Milk, whole 1/2 pint 2 pint
Protein-rich food consisting of any of the following or a combination thereof:

  • Fresh or processed meat, poultry meat,cheese, cooked or canned fish
  • Dry peas or beans or soy beans, cooked
  • Peanut Butter
  • Eggs
2 oz.½ cup

4 tbsp.

1

1 oz.¼ cup

2 tbsp.

1/2

Raw, cooked, or canned vegetables or fruits, or both ¾ cup ½ cup
Bread, muffins or hot bread made of whole grain cereal or enriched flour 1 portion 1 portion
Butter or fortified  margarine 2 tsp 1 tsp.

In 1966, the Child Nutrition Act was passed into law. This law included extending the Special Milk Program, starting the Pilot Breakfast Program, and centralizing all school food programs.  Read more here.

Guidelines for families who qualified for free or reduced lunch had to be established at the beginning of each fiscal year. As of July 1, 1970 the poverty threshold for a family of four was an income of $3,720 or less a year.

In 1968, an amendment to the Child Nutrition Act created the Summer Food Service Program. The SFSP is a federally funded program that provides free lunch for children who live in low-income areas when school is not in session.

The History of the Golf Tee

CLIVE: So all us get happy with Thanksgiving cause of Mr. Lincoln and we spread it around and that’s why it’s just one more thing we add to this country like peanut butter and the golf tee. We invented that shit, the golf tee: look it up, write a book. We—

Dr. George Franklin Grant, the African American man that invented the golf tee, attended Harvard Dental School and graduated in 1870. He saw the need for the invention after being displeased with how the ball traveled after he hit it from a sand mound. Read more about him here.

An excerpt:

Dr. Grant was unhappy with the mess that came with the tee shot. The process of teeing the ball up involved pinching moist sand to fashion a tee. Doing that 18 times a round was enough to annoy Dr. Grant, so he came up with an invention that would forever have an impact. On Dec. 12, 1899, he received U.S. patent No. 638,920, the world’s first patent for a golf tee.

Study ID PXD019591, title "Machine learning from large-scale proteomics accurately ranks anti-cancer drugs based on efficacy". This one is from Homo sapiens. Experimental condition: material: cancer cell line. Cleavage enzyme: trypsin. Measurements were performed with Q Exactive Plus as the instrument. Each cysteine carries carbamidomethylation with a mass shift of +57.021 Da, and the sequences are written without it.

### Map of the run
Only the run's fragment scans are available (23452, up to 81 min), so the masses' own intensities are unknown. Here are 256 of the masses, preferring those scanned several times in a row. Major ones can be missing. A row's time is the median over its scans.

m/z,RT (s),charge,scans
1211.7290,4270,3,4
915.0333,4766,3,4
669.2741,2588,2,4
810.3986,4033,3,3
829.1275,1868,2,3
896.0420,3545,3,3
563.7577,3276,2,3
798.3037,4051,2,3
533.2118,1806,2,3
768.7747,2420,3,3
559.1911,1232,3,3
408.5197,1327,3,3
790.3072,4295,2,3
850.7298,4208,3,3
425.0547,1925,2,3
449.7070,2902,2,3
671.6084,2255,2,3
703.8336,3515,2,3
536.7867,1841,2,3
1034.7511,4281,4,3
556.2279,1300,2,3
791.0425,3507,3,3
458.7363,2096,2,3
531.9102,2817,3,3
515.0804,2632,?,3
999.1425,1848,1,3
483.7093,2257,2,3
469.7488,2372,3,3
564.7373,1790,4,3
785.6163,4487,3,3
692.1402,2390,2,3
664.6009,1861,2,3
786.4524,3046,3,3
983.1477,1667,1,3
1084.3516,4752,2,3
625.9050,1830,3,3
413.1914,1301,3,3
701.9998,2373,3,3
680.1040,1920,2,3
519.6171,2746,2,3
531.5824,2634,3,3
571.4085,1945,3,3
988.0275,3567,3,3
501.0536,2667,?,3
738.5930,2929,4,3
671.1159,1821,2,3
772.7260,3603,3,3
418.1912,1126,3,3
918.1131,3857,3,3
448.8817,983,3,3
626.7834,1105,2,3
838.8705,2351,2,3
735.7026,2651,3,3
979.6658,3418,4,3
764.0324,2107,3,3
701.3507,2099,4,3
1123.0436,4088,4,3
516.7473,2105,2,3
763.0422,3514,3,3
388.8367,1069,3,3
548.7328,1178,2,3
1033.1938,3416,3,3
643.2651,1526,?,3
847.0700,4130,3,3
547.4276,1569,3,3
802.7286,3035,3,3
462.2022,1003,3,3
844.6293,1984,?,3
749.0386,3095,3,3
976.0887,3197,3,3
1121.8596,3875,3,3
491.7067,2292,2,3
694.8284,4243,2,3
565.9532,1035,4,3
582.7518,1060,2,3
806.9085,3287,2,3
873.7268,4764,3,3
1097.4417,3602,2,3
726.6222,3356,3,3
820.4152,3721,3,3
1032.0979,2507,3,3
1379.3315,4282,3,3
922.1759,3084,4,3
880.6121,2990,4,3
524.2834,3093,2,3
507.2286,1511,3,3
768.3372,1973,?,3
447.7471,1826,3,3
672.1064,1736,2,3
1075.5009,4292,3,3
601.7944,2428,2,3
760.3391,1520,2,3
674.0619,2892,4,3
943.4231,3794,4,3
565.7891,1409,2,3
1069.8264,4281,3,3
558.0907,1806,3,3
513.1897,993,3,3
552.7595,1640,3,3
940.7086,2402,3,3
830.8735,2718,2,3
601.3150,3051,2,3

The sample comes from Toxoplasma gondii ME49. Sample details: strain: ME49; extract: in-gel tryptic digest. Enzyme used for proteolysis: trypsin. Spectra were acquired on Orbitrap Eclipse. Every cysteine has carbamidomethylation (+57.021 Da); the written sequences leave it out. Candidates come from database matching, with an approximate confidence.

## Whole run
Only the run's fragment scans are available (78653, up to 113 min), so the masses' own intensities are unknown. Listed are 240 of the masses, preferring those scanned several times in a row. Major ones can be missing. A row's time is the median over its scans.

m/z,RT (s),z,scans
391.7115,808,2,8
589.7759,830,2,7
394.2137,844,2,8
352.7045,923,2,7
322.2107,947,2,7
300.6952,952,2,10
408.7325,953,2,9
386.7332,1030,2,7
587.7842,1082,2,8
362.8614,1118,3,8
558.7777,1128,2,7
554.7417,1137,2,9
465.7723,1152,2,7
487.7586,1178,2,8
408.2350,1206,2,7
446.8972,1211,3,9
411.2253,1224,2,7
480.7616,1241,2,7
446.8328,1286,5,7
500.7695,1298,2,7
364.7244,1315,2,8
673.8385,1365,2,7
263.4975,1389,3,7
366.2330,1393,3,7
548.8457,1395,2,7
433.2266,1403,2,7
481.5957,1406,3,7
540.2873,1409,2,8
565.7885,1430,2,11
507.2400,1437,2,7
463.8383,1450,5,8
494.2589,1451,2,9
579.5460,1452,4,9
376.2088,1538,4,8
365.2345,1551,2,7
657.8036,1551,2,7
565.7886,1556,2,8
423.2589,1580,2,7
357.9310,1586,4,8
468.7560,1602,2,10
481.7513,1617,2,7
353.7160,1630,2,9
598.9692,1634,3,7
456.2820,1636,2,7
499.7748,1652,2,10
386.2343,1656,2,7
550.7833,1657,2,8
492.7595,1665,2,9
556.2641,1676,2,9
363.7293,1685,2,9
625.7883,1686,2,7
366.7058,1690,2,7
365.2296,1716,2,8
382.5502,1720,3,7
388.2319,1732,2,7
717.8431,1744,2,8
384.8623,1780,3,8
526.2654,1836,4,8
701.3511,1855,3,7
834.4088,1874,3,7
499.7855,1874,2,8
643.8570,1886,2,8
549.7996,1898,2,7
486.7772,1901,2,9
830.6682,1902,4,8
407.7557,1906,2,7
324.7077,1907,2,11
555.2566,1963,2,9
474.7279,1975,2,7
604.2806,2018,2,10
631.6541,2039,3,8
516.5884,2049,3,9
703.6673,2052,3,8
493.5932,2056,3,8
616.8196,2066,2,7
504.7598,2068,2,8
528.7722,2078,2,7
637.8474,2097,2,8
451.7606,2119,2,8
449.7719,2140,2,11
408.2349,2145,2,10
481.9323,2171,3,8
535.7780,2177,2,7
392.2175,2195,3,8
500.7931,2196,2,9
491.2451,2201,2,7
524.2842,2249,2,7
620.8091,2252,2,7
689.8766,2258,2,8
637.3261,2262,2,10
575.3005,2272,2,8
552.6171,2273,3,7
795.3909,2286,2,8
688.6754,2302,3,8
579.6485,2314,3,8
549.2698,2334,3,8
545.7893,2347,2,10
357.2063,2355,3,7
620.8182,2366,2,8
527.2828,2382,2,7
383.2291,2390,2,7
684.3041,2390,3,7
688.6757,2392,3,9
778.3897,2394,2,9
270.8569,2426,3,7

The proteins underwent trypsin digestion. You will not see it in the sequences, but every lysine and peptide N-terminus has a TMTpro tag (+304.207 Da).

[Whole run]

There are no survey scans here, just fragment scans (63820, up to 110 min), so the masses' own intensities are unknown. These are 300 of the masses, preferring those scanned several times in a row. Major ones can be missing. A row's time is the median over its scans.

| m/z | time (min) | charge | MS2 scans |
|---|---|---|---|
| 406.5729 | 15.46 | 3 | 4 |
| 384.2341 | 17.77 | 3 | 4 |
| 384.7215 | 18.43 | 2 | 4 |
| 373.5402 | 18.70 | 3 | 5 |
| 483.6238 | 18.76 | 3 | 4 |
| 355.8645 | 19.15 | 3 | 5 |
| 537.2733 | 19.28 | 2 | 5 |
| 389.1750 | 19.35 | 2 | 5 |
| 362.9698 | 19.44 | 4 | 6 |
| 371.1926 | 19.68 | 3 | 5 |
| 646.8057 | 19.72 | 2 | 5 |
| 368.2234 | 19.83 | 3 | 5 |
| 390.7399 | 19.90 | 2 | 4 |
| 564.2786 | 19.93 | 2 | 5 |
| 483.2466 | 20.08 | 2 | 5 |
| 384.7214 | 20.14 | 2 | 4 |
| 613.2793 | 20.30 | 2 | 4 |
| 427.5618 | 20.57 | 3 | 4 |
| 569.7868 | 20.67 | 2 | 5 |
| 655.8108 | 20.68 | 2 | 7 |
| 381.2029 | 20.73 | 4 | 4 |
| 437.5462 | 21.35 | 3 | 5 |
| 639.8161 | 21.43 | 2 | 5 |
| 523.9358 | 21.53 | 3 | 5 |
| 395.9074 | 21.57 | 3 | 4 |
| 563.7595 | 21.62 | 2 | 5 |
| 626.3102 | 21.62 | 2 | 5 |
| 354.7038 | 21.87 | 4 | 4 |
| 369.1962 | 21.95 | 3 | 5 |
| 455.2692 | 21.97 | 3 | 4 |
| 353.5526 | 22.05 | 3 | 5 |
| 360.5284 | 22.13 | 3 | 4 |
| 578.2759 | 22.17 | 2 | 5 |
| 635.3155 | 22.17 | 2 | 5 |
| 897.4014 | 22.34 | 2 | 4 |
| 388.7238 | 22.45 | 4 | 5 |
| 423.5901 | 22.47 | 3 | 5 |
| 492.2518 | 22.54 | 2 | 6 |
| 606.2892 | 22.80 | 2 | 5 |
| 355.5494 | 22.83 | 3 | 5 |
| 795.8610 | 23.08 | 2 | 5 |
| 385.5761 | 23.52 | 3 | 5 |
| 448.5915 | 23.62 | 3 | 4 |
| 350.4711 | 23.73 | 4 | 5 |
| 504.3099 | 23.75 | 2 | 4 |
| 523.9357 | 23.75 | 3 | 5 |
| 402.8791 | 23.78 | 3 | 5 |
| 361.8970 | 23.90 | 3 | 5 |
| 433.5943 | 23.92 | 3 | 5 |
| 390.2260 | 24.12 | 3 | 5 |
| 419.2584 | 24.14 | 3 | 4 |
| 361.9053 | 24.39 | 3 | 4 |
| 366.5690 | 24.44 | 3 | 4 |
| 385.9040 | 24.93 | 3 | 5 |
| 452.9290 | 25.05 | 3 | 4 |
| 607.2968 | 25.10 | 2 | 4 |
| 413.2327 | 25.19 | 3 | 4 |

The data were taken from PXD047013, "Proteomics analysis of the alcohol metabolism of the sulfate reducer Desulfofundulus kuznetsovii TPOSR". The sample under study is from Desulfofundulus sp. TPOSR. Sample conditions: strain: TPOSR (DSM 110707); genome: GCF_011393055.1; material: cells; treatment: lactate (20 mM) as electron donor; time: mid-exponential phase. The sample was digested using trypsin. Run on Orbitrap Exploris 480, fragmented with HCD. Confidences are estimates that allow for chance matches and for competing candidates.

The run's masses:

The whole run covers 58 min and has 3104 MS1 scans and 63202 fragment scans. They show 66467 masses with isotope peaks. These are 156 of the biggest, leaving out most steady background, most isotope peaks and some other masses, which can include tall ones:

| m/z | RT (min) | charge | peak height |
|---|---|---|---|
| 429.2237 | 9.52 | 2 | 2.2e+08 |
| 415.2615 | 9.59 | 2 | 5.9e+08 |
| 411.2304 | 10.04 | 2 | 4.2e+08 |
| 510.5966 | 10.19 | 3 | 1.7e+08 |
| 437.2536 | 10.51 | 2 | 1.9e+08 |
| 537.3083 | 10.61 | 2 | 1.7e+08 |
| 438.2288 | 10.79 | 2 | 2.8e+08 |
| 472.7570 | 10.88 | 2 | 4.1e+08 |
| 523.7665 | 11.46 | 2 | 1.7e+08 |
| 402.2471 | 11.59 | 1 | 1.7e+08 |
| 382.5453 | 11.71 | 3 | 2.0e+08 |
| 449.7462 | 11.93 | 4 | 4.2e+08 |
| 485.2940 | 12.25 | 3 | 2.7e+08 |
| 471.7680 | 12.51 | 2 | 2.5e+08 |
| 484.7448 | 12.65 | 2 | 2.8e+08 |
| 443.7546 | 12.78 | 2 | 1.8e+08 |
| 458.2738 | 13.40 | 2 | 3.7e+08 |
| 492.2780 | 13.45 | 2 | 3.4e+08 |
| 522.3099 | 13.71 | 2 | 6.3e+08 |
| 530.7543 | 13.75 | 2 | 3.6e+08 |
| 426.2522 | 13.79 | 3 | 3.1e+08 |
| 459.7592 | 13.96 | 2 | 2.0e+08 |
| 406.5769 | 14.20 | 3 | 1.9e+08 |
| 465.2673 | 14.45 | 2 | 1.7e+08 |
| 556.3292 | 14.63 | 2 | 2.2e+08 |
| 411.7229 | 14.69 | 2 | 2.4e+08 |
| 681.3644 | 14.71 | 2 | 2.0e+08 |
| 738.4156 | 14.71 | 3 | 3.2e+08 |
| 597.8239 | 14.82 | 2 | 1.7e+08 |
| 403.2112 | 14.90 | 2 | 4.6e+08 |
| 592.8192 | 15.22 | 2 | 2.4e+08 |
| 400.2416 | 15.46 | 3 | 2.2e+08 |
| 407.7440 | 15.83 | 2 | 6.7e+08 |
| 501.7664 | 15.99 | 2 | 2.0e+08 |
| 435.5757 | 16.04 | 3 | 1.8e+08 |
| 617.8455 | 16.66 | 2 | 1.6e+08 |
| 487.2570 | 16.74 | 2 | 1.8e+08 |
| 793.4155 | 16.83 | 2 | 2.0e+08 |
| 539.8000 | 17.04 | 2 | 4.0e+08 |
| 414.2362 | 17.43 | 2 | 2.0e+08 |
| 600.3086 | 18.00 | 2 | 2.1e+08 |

In 1991, nearly a century after his patent, the United States Golf Association finally gave Grant recognition for his contribution to the game of golf.

He also became the first African American professor at Harvard University while creating another invention.

bhm-07-grant

“That ain’t the Bermuda triangle you in…

…that’s the Goddamn middle passage.”

CLIVE: This the middle passage don’t you forget it, instead you ride it, you ride them, get along, don’t get swallowed up, left out at sea.

The middle passage is the second part of the three-part transatlantic trade, which lasted from the 1500s until 1807, when the transatlantic slave trade ended. Here are a few excerpts from this longer explanation.

The captives were about to embark on the infamous Middle Passage, so called
because it was the middle leg of a three-part voyage — a voyage that began and
ended in Europe. The first leg of the voyage carried a cargo that often included
iron, cloth, brandy, firearms, and gunpowder. Upon landing on Africa’s “slave
coast,” the cargo was exchanged for Africans. Fully loaded with its human cargo,
the ship set sail for the Americas, where the slaves were exchanged for sugar,
tobacco, or some other product. The final leg brought the ship back to
Europe.

The slaves were branded with hot irons and restrained with shackles. Their
“living quarters” was often a deck within the ship that had less than five feet
of headroom — and throughout a large portion of the deck, sleeping shelves cut
this limited amount of headroom in half.4 Lack of standing headroom was the
least of the slaves’ problems, though. With 300 to 400 people packed in a tiny
area5 — an area with little ventilation and, in some cases, not even enough
space to place buckets for human waste — disease was prevalent. According to
Equiano, “The closeness of the place, and the heat of the climate, added to the
number in the ship, which was so crowded that each had scarcely room to turn
himself, almost suffocated us. This produced copious perspirations, so that the
air soon became unfit for respiration, from a variety of loathsome smells, and
brought on a sickness among the slaves, of which many died.”

Award-winning African American playwright August Wilson creates the idea of a “City of Bones” in his famed century cycle, which are ten plays spanning the 20th century that depict the African American experience in the Hill district of Pittsburgh. In this interview, Wilson talks about the city of bones and its relation to Citizen, one of the characters from Gem of the Ocean: